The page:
In atrial tracking pacemakers (i.e., VDD or DDD mode), another ventricular escape interval is defined between atrial and ventricular events, referred to as the atrio-ventricular interval (AVI). The atrio-ventricular interval is triggered by an atrial sense or pace and stopped by a ventricular sense or pace. A ventricular pace is delivered upon expiration of the atrio-ventricular interval if no ventricular sense occurs before. Atrial-tracking ventricular pacing attempts to maintain the atrio-ventricular synchrony occurring with physiological beats whereby atrial contractions augment diastolic filling of the ventricles. If a patient has a physiologically normal atrial rhythm, atrial-tracking pacing also allows the ventricular pacing rate to be responsive to the metabolic needs of the body.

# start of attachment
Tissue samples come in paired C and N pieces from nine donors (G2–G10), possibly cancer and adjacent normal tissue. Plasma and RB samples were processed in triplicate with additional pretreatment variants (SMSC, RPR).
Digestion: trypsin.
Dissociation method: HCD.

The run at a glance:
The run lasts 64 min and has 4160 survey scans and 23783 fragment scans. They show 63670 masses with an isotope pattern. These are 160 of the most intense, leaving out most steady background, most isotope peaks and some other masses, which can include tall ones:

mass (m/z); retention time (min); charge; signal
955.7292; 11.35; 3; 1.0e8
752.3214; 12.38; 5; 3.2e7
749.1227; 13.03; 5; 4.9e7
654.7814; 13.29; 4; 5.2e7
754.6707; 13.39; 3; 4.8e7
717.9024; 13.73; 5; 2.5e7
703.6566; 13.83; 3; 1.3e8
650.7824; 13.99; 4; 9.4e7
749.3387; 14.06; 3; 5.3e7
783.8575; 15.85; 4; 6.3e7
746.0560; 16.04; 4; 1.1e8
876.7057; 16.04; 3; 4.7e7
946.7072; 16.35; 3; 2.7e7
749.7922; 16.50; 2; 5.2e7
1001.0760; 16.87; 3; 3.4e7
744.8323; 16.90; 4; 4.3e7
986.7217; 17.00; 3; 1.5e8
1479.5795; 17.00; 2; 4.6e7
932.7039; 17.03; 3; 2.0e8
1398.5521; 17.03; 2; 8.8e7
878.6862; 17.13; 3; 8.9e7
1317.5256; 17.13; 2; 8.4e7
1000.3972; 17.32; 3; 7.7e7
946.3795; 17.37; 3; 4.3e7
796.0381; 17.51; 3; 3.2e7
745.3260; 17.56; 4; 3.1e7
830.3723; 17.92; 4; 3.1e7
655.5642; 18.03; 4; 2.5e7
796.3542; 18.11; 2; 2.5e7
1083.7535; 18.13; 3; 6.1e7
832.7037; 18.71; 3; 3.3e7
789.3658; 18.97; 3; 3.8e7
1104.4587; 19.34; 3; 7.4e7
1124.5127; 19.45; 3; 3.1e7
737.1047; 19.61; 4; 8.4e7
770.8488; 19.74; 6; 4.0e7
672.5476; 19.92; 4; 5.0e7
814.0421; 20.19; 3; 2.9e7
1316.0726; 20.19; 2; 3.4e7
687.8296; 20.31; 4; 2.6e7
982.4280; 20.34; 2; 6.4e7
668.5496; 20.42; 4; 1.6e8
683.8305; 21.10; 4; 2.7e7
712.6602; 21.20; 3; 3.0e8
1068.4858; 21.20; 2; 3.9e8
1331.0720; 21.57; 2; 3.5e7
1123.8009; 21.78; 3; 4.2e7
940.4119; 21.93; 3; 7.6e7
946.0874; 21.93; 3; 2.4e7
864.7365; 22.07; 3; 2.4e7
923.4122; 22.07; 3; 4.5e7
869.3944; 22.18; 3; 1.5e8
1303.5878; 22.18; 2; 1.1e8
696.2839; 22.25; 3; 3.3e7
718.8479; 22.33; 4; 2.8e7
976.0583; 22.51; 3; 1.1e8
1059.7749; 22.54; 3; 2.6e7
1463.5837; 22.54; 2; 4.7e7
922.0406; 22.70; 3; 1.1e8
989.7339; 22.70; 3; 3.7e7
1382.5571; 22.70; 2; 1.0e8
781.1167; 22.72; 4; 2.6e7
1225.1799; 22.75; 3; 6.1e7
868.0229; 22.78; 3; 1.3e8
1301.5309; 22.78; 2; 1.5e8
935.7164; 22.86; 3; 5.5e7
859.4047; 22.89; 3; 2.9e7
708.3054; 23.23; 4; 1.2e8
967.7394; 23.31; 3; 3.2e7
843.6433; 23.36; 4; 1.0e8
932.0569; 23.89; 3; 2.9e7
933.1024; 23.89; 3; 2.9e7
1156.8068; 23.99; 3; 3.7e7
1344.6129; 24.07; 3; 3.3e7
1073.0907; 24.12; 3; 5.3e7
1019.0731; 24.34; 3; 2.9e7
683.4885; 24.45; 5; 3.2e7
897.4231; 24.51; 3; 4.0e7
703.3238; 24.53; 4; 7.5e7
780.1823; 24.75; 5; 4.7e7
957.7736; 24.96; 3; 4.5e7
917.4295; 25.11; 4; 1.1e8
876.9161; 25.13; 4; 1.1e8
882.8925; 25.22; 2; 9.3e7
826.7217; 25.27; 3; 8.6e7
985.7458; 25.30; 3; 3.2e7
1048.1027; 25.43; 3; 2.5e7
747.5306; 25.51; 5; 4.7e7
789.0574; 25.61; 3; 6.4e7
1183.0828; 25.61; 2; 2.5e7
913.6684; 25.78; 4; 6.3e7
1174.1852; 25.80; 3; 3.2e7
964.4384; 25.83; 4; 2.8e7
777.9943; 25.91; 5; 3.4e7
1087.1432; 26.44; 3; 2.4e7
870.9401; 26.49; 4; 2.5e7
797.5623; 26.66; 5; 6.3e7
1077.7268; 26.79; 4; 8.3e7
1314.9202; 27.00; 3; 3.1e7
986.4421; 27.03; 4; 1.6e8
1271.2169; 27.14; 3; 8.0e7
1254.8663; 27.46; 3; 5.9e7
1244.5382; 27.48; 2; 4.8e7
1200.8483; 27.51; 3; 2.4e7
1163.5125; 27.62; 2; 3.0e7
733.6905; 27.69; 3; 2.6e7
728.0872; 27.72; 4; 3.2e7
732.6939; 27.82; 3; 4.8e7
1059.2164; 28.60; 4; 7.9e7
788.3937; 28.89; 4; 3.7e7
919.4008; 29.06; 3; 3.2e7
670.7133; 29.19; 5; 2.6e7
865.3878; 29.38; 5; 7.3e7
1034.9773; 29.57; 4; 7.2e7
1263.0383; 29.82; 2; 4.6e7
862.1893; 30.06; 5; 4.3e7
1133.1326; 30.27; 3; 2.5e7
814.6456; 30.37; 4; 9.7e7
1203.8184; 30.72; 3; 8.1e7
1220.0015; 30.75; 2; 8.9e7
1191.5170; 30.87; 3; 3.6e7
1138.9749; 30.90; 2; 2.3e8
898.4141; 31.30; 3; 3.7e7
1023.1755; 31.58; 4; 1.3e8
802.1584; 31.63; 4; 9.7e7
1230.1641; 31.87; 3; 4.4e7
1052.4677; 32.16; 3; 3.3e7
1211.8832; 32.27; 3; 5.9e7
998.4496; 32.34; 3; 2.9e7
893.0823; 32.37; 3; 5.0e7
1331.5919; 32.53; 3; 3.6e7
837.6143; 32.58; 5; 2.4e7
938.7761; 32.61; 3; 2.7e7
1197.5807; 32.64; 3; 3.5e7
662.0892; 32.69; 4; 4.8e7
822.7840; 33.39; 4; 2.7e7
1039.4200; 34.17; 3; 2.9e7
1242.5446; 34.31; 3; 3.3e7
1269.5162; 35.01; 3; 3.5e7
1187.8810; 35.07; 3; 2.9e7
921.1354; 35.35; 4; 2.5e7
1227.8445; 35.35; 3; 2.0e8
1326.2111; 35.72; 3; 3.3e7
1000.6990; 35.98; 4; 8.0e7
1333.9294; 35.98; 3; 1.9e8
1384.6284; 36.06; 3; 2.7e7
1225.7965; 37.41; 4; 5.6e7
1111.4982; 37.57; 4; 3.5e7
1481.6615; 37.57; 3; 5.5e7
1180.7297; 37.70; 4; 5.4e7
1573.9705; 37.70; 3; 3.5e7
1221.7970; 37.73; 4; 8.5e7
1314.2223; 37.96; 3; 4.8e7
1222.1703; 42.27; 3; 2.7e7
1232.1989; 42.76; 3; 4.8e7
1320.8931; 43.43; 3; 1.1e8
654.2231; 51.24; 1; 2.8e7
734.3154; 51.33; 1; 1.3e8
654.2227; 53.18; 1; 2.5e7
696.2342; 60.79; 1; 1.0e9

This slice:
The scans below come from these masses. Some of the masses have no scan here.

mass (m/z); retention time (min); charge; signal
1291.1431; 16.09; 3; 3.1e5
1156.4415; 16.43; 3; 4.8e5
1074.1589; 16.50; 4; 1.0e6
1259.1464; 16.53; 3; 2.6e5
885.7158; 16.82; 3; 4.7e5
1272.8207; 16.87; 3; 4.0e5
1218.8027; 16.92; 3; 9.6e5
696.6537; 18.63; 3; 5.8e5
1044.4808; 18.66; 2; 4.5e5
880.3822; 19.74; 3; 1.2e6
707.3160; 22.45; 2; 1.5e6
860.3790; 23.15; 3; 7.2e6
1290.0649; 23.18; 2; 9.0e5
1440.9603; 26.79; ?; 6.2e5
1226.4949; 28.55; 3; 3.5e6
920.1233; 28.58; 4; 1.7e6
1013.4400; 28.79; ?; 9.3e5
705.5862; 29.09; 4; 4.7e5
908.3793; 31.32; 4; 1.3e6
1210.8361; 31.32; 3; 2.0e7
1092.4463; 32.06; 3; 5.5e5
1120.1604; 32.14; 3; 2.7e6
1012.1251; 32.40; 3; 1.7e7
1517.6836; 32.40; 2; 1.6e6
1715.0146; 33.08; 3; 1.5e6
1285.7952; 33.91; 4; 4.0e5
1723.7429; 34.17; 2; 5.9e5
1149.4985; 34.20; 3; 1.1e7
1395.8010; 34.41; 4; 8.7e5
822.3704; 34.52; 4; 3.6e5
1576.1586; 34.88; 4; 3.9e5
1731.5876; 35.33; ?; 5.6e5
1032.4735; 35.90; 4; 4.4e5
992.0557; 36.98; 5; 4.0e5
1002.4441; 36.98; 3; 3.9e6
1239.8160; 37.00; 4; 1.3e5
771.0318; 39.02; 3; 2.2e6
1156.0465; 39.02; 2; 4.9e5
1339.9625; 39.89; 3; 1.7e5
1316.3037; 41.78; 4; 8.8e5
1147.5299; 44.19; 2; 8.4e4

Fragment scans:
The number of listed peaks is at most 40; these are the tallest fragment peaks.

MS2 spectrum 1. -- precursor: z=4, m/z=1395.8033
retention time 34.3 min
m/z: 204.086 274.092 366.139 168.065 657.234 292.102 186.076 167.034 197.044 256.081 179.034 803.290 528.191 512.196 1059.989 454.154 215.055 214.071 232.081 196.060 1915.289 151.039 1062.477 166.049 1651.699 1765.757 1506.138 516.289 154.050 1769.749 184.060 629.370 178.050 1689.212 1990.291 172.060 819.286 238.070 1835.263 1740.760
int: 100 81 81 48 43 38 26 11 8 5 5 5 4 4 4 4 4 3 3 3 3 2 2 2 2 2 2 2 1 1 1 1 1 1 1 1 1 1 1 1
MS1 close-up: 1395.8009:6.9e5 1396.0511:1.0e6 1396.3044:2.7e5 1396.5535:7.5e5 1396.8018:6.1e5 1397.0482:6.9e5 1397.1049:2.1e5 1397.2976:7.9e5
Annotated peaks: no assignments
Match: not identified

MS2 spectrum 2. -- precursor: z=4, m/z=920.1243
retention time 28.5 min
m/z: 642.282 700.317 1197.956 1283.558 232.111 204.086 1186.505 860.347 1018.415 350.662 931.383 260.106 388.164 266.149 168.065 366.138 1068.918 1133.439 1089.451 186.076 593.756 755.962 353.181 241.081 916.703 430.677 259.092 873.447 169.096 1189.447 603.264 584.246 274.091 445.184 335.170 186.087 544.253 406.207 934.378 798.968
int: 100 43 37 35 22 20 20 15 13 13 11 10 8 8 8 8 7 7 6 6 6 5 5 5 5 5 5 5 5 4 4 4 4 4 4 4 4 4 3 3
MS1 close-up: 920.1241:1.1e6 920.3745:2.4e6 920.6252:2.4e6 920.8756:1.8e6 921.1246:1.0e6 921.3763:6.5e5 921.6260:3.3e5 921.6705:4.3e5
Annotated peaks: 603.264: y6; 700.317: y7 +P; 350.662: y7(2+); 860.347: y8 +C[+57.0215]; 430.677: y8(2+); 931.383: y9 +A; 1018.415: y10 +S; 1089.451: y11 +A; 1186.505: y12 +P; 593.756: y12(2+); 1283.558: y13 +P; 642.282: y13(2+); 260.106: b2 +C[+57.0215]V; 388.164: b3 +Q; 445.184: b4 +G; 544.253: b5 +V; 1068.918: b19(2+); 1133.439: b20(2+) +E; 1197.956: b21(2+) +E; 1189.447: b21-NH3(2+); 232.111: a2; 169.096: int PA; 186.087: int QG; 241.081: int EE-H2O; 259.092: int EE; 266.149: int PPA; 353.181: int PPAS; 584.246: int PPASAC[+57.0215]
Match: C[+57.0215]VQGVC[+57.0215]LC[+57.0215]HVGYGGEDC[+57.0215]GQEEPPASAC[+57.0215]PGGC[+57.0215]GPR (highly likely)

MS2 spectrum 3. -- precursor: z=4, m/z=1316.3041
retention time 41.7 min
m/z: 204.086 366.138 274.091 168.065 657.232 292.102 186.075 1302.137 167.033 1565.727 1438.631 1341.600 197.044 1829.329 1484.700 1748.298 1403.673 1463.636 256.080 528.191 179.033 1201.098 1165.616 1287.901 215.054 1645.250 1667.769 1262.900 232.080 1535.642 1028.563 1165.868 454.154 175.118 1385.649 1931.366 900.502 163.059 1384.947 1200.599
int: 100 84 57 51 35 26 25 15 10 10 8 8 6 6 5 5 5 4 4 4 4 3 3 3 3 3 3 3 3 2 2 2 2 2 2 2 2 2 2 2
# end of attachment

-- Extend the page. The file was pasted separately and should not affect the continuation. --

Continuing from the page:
A pacemaker can also be configured to pace the atria on an inhibited demand basis. An atrial escape interval is then defined as the maximum time interval in which an atrial sense must be detected after a ventricular sense or pace before an atrial pace will be delivered. When atrial inhibited demand pacing is combined with atrial-triggered ventricular demand pacing (i.e., DDD mode), the lower rate limit interval is then the sum of the atrial escape interval and the atrio-ventricular interval.
Rate-adaptation may also be used in bradycardia pacing modes. In rate-adaptive pacing, the ventricular and/or atrial escape intervals are modulated based upon measurements corresponding to measured exertion levels. In a rate-adaptive pacemaker operating in a ventricular pacing mode, the LRL is adjusted in accordance with exertion level measurements such as from an accelerometer or minute ventilation sensor in order for the heart rate to more nearly match metabolic demand. A given exertion level is mapped to a particular LRL, termed the sensor-indicated rate, by a rate response curve, the slope of which determines the responsiveness of the rate-adaptation. Rate-adaptive pacing is applicable to situations where atrial tracking modes are contraindicated, such as in patients prone to atrial arrhythmias.